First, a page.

Sections 141-149 of the Penal Code criminalize unlawful assemblies. These provisions are, in parts, both overly broad and overly vague, granting great discretion to authorities on whom to charge and for what actions. When passed in 2012, the Peaceful Assembly and Peaceful Procession Act marked a positive step towards protecting the rights of protesters, but nonetheless contains vague provisions that can be used arbitrarily to restrict freedom of expression and criminalize peaceful protest in violation of international human rights standards.
In the past year, government forces have on several occasions resorted to the use of force to disperse protests. In March 2017, police fired rubber bullets at a group of individuals protesting the impacts of the Letpadaung copper mine in Sagaing Division, injuring at least 10. In January 2018, police opened fire on protesters in Mrauk-U, Rakhine State, killing at least seven individuals. The government later formed an investigation team to look into the incident, but has yet to release any findings.
Authorities have also used legal threats and administrative action to violate the right to protest. In November 2017, the government announced an indefinite and blanket ban on all public demonstrations in 11 townships in Yangon. The following month, eleven students from Yadanabon University in Mandalay were expelled after organizing a demonstration to call for an increase in the national education budget. In January 2018, five ethnic Karenni men were convicted of violating the Peaceful Assembly and Peaceful Procession Act and sentenced to 20 days imprisonment after organizing a protest in Loikaw to call for accountability for Myanmar Army soldiers who executed unarmed Karenni soldiers. A few weeks later, three individuals among hundreds who marched in solidarity with the imprisoned men were also charged under the Peaceful Assembly and Peaceful Protection Act. However, the charges were later dismissed by the Loikaw Township court.
The HRC must more comprehensively address violations of the right to protest in Myanmar, calling for investigations into possible unnecessary and disproportionate use of force against protesters, and for immediate reforms to the Penal Code and Peaceful Assembly and Peaceful Procession Act. Those convicted for the exercise of their rights to freedom of expression or peaceful assembly must be released and have their convictions quashed without delay.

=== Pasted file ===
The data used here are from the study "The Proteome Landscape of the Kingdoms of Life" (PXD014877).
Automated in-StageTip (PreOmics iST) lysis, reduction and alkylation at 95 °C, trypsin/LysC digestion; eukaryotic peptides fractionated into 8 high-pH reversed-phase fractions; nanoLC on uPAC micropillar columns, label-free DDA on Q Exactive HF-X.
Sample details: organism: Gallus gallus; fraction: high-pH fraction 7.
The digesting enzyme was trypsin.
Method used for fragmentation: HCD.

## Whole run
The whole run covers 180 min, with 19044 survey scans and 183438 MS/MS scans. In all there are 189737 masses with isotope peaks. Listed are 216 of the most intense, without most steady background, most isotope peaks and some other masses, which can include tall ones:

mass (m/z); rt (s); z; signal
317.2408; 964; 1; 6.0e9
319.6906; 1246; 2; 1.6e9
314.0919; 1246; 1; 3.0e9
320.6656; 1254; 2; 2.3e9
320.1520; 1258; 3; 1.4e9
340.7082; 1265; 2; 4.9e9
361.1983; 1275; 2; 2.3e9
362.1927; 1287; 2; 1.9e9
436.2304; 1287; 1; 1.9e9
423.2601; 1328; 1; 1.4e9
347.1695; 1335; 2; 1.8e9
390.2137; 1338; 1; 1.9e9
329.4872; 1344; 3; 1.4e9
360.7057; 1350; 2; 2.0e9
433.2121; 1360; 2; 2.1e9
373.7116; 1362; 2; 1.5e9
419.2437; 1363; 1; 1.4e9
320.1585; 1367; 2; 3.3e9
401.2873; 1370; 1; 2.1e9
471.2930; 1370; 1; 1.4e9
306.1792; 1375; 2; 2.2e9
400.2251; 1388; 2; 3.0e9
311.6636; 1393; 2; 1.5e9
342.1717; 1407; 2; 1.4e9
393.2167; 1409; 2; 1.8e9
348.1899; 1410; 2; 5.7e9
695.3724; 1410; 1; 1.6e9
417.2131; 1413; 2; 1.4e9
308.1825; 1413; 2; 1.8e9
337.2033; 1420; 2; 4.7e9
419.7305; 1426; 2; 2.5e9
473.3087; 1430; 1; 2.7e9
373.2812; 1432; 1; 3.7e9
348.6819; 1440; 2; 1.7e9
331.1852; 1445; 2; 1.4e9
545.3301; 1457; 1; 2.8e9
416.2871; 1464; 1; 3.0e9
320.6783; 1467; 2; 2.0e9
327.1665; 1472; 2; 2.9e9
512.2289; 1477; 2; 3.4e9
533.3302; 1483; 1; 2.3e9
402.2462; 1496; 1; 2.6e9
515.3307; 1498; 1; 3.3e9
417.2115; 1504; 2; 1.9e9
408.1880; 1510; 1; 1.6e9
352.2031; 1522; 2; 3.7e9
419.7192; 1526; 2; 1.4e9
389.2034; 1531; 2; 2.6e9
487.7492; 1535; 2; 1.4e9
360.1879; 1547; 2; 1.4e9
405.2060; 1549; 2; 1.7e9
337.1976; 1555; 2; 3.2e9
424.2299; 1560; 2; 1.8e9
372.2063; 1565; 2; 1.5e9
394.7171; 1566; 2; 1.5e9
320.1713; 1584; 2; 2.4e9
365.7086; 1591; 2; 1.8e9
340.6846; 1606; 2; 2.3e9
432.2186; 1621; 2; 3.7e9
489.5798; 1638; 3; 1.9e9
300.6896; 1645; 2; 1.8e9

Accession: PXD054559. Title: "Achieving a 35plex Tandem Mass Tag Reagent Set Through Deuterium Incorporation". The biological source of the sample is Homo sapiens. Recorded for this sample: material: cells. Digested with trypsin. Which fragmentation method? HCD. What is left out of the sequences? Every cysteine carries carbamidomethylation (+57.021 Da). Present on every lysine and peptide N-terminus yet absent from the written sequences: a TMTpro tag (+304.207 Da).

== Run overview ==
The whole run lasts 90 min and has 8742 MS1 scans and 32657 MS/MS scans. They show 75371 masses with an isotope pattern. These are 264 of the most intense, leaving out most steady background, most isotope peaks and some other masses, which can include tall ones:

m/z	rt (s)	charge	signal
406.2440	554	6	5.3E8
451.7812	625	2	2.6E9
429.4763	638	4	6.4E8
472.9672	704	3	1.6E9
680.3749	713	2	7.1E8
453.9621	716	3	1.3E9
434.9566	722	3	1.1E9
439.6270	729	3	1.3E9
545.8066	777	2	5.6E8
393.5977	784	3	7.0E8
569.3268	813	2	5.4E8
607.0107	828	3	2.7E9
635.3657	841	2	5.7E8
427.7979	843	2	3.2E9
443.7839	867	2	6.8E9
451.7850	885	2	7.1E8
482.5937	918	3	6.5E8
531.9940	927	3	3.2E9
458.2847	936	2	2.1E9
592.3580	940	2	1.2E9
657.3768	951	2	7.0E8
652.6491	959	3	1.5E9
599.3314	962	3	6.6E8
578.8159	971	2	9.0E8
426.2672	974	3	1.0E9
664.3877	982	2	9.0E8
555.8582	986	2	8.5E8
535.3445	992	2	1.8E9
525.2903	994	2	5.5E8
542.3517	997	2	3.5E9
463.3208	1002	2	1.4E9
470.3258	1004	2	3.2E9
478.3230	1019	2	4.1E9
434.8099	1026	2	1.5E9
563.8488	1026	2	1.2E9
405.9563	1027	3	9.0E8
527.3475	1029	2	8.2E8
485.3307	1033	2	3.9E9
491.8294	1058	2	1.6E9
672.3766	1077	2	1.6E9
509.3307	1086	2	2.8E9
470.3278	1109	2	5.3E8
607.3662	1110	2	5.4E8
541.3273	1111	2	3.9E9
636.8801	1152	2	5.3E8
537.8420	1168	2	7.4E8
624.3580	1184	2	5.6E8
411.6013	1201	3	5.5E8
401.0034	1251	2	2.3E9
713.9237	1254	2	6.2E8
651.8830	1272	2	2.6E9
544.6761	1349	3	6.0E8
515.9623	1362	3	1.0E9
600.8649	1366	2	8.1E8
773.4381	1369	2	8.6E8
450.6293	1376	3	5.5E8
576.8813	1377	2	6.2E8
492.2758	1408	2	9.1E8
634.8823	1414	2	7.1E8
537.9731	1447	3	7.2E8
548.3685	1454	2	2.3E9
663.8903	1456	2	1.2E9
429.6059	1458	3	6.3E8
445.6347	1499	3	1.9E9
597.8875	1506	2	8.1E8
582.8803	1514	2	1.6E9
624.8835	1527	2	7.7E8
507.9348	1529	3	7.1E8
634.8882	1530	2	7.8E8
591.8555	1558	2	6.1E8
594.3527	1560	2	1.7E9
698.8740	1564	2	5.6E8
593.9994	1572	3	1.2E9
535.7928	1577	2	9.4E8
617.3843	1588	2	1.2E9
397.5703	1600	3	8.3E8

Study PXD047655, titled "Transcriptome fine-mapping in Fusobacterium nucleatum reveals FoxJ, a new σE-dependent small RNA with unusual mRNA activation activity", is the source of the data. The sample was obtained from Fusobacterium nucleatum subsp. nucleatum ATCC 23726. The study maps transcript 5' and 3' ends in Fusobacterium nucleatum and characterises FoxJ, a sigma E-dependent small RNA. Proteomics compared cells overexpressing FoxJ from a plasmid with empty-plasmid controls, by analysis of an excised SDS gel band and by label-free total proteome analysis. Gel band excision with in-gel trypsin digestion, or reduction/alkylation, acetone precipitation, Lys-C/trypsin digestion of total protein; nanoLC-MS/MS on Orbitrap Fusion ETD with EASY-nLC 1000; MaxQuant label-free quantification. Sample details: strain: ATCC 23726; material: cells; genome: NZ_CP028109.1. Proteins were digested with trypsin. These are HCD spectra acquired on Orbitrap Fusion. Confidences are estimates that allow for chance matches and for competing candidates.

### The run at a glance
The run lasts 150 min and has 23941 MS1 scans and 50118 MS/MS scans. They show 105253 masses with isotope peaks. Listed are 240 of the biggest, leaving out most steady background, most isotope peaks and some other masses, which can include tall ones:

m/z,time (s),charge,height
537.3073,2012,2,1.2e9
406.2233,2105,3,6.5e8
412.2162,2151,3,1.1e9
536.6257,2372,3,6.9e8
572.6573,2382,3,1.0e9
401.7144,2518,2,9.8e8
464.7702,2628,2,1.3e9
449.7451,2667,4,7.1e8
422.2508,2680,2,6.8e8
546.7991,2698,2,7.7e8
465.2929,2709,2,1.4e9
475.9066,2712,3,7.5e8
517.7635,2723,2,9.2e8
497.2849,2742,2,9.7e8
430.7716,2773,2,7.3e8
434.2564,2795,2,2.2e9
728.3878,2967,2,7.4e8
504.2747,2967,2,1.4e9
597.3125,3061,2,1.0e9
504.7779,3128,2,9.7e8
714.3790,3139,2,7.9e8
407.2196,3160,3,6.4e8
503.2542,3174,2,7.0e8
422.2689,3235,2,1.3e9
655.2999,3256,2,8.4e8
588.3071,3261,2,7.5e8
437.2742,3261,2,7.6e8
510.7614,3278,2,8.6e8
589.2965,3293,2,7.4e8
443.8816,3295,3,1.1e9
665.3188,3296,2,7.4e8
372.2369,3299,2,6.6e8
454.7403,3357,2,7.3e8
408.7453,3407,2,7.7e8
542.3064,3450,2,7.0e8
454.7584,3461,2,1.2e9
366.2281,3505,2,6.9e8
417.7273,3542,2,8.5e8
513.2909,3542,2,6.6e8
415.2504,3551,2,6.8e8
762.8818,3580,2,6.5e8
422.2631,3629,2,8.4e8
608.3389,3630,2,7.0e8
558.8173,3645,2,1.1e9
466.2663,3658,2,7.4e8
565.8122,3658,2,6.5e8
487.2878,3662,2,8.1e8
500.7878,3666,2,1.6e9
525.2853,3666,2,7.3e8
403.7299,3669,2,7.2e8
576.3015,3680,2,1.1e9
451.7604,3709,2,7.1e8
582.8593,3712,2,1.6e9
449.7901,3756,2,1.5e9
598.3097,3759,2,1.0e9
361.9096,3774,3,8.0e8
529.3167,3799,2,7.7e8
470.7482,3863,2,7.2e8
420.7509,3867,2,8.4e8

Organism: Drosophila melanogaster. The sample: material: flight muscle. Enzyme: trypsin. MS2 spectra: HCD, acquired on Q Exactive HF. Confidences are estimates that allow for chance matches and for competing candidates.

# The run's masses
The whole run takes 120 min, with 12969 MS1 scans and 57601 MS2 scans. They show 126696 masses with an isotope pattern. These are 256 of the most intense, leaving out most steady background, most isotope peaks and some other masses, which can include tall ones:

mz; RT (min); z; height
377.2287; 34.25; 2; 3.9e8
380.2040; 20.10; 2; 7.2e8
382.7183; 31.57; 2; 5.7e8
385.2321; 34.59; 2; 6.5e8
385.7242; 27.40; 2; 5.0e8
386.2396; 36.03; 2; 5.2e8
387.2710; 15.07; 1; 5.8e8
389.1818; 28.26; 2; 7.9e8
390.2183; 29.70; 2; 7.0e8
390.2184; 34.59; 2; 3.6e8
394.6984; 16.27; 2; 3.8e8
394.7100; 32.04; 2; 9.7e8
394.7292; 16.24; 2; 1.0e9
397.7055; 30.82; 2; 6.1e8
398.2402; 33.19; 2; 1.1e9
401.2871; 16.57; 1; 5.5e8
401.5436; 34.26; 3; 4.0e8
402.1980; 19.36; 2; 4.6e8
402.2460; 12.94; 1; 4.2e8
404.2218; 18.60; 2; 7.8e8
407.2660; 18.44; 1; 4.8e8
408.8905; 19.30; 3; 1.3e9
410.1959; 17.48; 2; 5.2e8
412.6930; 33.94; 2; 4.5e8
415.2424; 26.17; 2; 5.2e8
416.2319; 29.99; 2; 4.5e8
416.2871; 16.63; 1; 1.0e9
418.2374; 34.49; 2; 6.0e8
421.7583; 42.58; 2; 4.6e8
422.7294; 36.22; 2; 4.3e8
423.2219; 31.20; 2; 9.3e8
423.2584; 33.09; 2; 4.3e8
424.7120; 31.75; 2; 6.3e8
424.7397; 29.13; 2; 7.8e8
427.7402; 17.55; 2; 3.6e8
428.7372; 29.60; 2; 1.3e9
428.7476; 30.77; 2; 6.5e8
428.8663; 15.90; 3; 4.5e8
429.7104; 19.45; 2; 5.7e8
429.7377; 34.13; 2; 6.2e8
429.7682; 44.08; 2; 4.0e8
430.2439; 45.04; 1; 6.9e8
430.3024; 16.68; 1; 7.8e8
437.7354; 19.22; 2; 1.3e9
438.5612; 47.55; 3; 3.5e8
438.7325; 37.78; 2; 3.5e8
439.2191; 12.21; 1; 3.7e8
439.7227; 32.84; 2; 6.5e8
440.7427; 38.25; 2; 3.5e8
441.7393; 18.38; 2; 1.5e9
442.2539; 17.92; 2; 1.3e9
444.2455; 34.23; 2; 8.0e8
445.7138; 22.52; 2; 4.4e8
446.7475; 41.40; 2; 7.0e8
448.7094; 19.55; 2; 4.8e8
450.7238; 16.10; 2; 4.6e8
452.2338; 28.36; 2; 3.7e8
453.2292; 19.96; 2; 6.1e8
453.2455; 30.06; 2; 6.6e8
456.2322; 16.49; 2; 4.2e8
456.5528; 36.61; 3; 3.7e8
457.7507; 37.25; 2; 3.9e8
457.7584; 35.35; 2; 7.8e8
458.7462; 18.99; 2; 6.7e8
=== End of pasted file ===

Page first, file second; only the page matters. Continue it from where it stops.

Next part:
Government responsibility for proliferation of “hate speech”
During its 34th session, the Human Rights Council called on the Myanmar government to take measures to address discrimination and prejudice, to speak out against advocacy of hatred, and to adopt measures criminalizing incitement to violence, while upholding freedom of expression. In making these calls, the Human Rights Council urged the Myanmar government to consider Human Rights Council Resolution 16/18 and the Rabat Plan of Action. These calls were largely reiterated in HRC resolution S-27/1, adopted during the Special Session on Myanmar in December 2017.
HRC Resolution 16/18 sets forth an agenda of proactive measures that States must take to combat intolerance, discrimination and violence on the basis of religion or belief. These measures include the promotion of inter-religious dialogue, the development of conflict prevention and mediation mechanisms, the training of government officials, the criminalization of incitement to imminent violence based on religion or belief, the establishment of awareness-raising initiatives, and the proactive condemnation of intolerance. The Rabat Plan of Action provides practical legal and policy guidance to States on implementing Article 20(2) of the International Covenant on Civil and Political Rights (ICCPR), which obliges States Parties to the ICCPR to prohibit “any advocacy of national, racial or religious hatred that constitutes incitement to hostility, discrimination or violence.”